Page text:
Author(s): Flynn RP, Zacharias J, Zhou X, Cannon ML, Philpott NJ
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Abstract BACKGROUND: Epstein-Barr virus (EBV) causes a range of life-threatening B-lymphocyte malignancies but, despite the use of various strategies, treatment remains problematic. METHODS: In the present study, we developed a non-integrating lentiviral vector (NILV) that mediates specific killing of EBV nuclear antigen 1 (EBNA1)-expressing cells with minimal toxicity to EBNA1-negative cells. The EBV family of repeats (FR) was cloned intok the NILV genome upstream of various transgenes. RESULTS: The presence of the FR in the NILV genome induced transcriptional up-regulation and prolonged the expression of a transgene specifically in EBNA1-positive B cells. Transgene expression from an FR-containing NILV was also prolonged in EBV-transformed cells compared to an FR-negative NILV. We found that the delivery of an FR-containing NILV encoding herpes simplex virus 1 thymidine kinase (TK) lead to the killing of more than 99\% of EBNA1-positive B cells with minimal toxicity to EBNA1-negative cells in the presence of gancyclovir. EBNA1-positive cells were not killed by an FR-negative vector containing the TK gene. An FR-TK-containing NILV also specifically killed EBNA1-containing cells in a mixed population of EBNA1-positive and EBNA1-negative cells, thus confirming that NILV-FR-TK-mediated killing is specific for EBNA1-expressing cells. CONCLUSIONS: Transgene expression from our NILVs is both EBNA1-specific and dependent upon the presence of the FR. The results obtained in the present study indicate that NILVs have potential use in the treatment of EBV-associated B cell malignancies. Copyright © 2011 John Wiley & Sons, Ltd.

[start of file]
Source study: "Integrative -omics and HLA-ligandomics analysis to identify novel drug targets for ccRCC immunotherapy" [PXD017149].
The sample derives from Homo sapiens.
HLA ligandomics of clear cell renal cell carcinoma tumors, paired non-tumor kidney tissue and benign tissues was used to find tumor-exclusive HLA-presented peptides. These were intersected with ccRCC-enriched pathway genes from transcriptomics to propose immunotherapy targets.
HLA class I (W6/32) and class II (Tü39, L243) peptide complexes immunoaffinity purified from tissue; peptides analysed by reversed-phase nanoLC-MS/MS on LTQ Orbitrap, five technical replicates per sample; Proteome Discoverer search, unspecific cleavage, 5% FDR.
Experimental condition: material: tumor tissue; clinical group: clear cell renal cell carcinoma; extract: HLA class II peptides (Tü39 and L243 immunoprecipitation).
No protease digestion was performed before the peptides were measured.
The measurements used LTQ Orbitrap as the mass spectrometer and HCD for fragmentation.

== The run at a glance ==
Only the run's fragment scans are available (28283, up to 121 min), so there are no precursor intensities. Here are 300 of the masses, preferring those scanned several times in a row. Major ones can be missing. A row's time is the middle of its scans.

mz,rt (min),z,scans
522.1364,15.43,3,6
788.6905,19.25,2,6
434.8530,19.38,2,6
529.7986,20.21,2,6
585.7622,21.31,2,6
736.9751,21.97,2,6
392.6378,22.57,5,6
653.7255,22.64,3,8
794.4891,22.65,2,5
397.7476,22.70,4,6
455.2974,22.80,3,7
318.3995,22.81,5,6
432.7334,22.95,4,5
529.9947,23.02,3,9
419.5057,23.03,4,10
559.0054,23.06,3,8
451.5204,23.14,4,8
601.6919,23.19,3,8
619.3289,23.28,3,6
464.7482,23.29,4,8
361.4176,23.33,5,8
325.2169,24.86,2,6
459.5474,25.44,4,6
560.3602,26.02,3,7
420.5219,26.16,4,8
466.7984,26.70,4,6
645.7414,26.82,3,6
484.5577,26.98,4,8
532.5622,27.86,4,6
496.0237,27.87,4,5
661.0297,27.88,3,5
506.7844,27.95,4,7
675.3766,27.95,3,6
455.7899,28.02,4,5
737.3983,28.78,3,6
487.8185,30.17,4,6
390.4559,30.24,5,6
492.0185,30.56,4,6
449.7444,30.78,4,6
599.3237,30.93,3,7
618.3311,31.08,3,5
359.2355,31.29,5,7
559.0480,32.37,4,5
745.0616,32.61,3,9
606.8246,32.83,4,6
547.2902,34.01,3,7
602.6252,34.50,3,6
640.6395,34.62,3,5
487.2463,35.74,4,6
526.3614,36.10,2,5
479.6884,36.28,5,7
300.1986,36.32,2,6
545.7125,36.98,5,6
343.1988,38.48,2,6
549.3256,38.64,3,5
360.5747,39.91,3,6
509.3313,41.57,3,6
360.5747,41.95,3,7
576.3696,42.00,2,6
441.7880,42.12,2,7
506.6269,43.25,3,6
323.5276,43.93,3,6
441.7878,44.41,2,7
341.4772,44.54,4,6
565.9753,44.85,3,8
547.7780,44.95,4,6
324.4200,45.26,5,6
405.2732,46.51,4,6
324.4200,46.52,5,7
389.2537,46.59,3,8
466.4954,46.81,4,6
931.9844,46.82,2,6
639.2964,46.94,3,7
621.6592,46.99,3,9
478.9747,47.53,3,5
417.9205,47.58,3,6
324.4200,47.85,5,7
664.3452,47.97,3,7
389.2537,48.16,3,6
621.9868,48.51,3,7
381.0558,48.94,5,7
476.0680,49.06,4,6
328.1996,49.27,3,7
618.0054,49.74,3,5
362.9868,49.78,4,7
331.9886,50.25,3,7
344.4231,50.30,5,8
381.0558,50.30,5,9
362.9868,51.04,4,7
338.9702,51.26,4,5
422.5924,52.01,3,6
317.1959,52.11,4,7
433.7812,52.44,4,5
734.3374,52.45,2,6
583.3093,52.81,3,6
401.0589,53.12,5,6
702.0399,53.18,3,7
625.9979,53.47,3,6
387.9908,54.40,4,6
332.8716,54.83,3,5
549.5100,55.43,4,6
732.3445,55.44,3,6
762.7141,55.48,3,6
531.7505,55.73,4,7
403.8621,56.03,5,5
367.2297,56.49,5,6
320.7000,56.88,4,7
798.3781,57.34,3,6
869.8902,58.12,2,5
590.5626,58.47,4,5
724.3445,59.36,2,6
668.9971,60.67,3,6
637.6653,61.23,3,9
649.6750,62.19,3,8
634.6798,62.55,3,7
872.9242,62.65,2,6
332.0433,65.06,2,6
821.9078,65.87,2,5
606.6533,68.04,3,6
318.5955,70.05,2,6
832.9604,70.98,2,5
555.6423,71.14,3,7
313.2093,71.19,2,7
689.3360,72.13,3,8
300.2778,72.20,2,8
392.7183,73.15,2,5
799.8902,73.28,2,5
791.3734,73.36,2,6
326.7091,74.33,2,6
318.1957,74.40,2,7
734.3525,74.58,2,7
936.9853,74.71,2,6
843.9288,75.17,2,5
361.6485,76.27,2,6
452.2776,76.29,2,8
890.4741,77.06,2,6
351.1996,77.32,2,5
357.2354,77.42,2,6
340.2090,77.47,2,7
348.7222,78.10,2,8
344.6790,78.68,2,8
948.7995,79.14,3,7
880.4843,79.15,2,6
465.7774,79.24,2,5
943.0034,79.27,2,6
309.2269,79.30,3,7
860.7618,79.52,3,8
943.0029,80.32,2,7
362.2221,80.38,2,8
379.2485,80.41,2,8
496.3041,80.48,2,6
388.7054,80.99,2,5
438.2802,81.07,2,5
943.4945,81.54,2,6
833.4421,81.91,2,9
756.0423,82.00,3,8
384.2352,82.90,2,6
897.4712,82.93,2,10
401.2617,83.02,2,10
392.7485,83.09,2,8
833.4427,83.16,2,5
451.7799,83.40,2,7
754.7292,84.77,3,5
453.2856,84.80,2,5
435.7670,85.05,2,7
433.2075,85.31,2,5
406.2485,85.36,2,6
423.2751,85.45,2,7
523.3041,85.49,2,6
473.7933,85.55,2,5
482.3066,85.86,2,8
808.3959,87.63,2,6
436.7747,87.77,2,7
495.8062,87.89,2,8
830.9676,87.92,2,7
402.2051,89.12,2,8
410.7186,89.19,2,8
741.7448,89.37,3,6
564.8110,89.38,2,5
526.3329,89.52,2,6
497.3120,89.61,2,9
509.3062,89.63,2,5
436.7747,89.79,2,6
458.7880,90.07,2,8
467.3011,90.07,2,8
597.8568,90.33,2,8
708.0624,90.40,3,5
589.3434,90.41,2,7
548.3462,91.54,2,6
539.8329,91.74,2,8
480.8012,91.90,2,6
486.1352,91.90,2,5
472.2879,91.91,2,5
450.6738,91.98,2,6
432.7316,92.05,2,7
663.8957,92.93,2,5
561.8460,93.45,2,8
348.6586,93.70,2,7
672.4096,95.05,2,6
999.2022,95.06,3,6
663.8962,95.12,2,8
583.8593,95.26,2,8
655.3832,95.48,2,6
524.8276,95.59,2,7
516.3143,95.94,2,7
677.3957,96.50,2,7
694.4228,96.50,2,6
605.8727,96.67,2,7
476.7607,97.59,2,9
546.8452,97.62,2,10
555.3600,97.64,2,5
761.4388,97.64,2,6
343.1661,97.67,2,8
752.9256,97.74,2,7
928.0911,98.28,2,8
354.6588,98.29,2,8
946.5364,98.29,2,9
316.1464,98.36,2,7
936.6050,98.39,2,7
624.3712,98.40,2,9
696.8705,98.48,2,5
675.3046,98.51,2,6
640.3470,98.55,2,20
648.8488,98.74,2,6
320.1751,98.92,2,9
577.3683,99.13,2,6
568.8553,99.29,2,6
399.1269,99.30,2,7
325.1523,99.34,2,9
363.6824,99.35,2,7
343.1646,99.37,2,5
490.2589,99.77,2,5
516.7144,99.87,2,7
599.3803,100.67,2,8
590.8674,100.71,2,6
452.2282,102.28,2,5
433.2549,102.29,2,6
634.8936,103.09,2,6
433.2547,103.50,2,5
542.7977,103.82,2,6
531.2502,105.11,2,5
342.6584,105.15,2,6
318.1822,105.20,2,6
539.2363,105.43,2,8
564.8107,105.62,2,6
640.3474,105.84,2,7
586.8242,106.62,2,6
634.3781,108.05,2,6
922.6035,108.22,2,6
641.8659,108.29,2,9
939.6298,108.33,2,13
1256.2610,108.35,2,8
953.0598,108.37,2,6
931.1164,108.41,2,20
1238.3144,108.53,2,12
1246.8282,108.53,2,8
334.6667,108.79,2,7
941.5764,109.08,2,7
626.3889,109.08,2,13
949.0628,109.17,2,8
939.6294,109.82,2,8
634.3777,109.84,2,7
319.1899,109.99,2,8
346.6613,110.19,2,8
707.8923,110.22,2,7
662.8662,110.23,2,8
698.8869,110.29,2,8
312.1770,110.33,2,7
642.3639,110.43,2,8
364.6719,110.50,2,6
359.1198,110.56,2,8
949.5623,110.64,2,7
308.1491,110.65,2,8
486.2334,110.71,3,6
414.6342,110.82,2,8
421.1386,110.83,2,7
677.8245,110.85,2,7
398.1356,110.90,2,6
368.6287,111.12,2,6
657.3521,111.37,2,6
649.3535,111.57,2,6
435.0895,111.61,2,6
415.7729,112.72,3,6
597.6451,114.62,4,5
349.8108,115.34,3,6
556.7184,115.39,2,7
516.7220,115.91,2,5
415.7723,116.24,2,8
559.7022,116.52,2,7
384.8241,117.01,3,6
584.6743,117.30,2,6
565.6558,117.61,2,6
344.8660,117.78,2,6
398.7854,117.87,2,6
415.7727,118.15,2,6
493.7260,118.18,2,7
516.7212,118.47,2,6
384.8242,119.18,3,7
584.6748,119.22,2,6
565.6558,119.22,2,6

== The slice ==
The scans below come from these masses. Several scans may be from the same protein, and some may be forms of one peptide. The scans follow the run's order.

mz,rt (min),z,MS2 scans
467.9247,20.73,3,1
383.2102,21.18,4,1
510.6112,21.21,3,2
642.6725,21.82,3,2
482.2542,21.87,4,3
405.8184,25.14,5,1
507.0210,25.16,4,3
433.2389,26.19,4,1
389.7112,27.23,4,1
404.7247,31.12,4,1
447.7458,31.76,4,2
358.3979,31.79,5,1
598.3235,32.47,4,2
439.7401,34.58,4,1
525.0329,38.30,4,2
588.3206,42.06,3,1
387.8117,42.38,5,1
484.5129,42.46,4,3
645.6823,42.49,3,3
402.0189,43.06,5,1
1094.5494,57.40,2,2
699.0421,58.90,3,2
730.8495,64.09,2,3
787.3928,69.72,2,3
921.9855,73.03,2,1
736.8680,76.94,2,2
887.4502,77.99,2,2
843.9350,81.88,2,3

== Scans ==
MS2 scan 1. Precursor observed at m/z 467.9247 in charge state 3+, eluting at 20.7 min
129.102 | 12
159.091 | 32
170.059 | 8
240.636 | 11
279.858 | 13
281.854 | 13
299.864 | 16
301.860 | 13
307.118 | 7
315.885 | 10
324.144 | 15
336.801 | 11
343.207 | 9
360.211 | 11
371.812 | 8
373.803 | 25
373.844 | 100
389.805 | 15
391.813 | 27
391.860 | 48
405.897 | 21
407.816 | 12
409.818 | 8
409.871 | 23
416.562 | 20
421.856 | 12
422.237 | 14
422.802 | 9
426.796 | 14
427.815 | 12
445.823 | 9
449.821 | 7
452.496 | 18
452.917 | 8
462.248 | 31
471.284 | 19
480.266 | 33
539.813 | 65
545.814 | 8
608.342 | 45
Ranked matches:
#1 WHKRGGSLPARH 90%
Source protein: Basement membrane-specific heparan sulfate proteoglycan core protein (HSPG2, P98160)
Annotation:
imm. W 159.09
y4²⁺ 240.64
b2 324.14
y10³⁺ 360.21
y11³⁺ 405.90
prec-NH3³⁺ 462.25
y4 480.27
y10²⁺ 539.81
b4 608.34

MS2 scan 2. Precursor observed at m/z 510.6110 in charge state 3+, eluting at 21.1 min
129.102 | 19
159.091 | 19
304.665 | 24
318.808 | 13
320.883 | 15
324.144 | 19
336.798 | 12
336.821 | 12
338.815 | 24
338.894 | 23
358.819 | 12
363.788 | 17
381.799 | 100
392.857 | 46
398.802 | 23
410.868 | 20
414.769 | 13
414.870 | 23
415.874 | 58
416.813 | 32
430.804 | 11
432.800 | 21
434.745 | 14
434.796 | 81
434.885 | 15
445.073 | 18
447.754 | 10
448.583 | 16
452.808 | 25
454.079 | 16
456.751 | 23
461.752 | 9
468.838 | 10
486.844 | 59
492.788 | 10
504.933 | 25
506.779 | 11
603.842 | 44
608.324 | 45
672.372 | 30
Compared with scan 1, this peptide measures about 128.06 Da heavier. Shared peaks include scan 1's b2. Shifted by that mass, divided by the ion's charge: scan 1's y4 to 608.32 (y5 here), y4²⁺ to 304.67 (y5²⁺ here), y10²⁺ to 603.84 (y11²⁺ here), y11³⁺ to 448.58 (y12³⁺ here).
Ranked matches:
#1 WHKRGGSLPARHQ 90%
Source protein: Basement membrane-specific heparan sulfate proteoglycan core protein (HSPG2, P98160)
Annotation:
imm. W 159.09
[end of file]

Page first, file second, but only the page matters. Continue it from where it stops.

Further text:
This article was published in J Gene Med
and referenced in Journal of Genetic Syndromes & Gene Therapy